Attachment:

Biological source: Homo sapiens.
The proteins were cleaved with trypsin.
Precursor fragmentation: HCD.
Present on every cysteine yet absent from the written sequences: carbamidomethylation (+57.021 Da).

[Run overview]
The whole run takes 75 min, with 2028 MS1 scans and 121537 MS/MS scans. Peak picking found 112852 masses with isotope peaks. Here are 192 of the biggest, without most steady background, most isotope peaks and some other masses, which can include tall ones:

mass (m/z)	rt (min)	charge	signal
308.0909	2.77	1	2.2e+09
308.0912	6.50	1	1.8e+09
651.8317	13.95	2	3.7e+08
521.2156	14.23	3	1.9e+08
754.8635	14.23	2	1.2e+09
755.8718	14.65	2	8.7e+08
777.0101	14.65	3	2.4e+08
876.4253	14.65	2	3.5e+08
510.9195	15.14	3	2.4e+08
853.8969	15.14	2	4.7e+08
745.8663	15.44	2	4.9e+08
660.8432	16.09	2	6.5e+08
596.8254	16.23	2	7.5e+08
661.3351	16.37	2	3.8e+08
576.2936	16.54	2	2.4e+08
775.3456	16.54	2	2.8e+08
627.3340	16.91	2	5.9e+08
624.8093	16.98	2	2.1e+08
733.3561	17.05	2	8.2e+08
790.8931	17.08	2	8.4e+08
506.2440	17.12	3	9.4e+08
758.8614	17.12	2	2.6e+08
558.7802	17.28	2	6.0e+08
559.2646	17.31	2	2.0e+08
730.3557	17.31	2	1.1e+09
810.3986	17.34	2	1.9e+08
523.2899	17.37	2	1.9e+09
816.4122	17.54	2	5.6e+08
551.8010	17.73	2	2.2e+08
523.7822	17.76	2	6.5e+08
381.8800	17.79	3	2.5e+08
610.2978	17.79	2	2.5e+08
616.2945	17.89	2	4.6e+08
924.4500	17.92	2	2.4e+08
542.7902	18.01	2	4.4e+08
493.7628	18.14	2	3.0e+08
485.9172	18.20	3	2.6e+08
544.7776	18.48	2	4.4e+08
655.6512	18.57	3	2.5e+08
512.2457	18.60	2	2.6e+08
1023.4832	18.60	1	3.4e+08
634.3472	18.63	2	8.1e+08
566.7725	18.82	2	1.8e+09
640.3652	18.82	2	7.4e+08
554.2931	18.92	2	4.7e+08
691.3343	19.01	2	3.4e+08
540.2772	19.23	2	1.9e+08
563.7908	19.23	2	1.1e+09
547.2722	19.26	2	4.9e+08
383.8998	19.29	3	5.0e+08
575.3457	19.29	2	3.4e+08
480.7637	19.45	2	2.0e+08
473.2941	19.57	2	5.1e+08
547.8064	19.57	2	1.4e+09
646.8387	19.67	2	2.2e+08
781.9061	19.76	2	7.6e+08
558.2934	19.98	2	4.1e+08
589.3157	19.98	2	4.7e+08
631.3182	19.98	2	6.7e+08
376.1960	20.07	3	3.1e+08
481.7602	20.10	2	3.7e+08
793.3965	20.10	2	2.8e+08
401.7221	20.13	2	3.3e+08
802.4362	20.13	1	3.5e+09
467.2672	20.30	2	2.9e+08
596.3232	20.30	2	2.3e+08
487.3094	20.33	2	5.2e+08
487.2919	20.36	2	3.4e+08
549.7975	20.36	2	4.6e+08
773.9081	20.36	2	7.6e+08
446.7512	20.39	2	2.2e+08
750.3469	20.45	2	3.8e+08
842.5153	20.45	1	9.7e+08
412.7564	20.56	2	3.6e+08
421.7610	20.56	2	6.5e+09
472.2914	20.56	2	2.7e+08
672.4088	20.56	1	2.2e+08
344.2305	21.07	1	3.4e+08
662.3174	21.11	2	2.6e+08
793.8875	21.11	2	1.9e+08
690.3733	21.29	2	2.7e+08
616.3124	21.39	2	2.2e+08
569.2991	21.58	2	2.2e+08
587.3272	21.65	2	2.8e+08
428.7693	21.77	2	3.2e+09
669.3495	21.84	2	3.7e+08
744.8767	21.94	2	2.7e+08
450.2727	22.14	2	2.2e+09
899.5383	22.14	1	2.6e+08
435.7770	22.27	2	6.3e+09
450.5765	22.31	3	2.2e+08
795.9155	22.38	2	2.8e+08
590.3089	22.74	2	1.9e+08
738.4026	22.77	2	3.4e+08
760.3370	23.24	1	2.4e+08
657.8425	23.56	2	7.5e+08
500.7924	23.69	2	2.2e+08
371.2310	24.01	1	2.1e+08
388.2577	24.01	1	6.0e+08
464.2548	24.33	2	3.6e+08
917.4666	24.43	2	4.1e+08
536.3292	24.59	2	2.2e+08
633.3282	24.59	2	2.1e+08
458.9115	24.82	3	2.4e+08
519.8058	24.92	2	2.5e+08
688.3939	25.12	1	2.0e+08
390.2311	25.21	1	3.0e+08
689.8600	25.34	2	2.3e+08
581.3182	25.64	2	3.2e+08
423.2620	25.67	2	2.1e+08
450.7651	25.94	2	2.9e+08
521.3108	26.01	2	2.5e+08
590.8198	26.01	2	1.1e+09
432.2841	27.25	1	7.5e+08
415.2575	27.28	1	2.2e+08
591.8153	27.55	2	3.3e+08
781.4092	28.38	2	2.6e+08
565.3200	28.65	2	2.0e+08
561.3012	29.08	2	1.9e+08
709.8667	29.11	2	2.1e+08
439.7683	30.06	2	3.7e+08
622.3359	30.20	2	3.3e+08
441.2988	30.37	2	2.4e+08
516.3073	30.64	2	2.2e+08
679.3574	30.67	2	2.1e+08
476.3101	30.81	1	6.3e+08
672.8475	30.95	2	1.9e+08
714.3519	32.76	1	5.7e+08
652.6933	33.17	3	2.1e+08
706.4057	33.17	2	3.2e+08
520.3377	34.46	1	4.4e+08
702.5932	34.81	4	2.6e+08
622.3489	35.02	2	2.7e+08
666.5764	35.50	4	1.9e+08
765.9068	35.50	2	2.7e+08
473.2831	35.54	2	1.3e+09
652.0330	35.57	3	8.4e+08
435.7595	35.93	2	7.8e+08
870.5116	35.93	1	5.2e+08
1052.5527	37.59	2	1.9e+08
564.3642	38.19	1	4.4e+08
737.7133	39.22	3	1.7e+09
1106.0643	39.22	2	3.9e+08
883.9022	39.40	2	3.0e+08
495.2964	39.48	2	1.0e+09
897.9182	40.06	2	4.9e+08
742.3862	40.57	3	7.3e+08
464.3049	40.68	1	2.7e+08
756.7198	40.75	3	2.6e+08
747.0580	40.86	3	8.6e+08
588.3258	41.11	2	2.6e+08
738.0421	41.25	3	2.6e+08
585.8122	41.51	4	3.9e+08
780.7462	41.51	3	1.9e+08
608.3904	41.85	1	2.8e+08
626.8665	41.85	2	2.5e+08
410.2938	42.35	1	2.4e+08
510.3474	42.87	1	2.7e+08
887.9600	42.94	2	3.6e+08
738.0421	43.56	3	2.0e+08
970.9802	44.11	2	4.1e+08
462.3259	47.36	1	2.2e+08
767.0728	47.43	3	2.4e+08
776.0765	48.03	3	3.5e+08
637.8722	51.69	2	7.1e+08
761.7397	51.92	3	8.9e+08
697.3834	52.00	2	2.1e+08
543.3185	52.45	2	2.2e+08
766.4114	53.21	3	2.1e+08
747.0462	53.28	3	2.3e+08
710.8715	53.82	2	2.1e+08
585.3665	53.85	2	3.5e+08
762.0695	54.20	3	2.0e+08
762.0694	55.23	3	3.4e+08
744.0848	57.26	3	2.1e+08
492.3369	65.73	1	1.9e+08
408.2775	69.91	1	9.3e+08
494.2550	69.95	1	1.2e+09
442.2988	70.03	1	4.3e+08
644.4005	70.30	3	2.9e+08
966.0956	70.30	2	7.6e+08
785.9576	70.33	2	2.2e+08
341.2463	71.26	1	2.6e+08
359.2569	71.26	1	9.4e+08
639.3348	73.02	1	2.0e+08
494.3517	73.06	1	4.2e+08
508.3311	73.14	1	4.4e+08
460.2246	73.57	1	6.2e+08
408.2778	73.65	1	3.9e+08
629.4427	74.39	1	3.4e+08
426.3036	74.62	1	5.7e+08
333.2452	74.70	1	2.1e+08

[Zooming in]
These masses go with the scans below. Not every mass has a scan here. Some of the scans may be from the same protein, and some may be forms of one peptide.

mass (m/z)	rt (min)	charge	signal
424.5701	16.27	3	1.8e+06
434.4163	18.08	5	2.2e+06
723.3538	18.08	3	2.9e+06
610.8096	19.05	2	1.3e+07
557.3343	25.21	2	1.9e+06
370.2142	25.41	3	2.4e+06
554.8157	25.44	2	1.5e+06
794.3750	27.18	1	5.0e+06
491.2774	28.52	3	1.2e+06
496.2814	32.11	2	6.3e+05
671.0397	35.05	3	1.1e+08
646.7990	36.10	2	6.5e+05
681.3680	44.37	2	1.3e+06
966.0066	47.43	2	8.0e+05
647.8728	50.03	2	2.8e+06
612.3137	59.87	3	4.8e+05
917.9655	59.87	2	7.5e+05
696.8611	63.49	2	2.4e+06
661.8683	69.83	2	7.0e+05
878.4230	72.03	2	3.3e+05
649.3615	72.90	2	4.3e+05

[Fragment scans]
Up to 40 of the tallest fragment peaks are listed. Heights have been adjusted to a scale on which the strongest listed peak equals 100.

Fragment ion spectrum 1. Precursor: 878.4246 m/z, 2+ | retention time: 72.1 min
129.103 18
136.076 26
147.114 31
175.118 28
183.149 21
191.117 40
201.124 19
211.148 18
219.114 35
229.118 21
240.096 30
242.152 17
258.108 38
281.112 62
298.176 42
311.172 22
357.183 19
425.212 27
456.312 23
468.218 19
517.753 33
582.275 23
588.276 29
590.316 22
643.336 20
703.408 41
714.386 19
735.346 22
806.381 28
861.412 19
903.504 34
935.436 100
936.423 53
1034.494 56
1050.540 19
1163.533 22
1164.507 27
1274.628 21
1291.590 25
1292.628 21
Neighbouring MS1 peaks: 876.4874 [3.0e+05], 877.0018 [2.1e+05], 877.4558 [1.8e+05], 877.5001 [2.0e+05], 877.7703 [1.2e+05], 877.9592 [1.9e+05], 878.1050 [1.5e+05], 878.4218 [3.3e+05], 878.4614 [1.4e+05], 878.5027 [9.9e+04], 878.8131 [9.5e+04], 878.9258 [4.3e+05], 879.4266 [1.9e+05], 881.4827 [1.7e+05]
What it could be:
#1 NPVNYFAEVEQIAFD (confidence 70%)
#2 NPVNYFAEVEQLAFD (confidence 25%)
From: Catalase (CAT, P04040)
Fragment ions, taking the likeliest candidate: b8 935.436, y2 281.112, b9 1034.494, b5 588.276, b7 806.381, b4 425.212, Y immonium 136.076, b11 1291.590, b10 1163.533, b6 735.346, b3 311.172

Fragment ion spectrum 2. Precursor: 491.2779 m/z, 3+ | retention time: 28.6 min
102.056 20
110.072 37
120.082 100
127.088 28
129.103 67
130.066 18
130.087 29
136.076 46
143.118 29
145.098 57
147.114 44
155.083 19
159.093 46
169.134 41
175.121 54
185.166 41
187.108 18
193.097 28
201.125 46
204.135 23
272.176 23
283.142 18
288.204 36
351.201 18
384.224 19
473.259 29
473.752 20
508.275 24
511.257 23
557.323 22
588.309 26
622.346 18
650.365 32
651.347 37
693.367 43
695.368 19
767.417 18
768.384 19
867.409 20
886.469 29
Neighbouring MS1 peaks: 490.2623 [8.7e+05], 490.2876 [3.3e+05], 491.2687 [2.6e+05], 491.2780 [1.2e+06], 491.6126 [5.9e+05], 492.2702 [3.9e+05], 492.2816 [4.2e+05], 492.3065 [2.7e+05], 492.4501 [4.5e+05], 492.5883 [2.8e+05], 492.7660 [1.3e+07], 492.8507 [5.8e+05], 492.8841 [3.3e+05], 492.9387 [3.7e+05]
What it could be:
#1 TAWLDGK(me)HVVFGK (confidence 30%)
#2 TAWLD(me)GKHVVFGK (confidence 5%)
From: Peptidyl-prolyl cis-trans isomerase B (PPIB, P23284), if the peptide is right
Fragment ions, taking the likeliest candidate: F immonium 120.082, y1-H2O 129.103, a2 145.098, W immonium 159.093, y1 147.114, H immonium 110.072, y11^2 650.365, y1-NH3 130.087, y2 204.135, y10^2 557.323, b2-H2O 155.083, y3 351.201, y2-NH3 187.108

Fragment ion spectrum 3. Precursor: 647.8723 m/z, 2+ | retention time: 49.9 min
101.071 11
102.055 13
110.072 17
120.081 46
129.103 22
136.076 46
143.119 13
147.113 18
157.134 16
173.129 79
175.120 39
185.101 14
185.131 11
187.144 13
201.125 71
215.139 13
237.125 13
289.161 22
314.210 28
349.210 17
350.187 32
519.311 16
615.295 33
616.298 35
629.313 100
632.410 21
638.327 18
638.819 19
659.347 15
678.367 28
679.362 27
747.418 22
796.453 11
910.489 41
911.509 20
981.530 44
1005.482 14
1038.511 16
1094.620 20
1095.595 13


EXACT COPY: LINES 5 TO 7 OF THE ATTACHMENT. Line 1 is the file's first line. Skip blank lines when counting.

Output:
[Run overview]
The whole run takes 75 min, with 2028 MS1 scans and 121537 MS/MS scans. Peak picking found 112852 masses with isotope peaks. Here are 192 of the biggest, without most steady background, most isotope peaks and some other masses, which can include tall ones:

mass (m/z)	rt (min)	charge	signal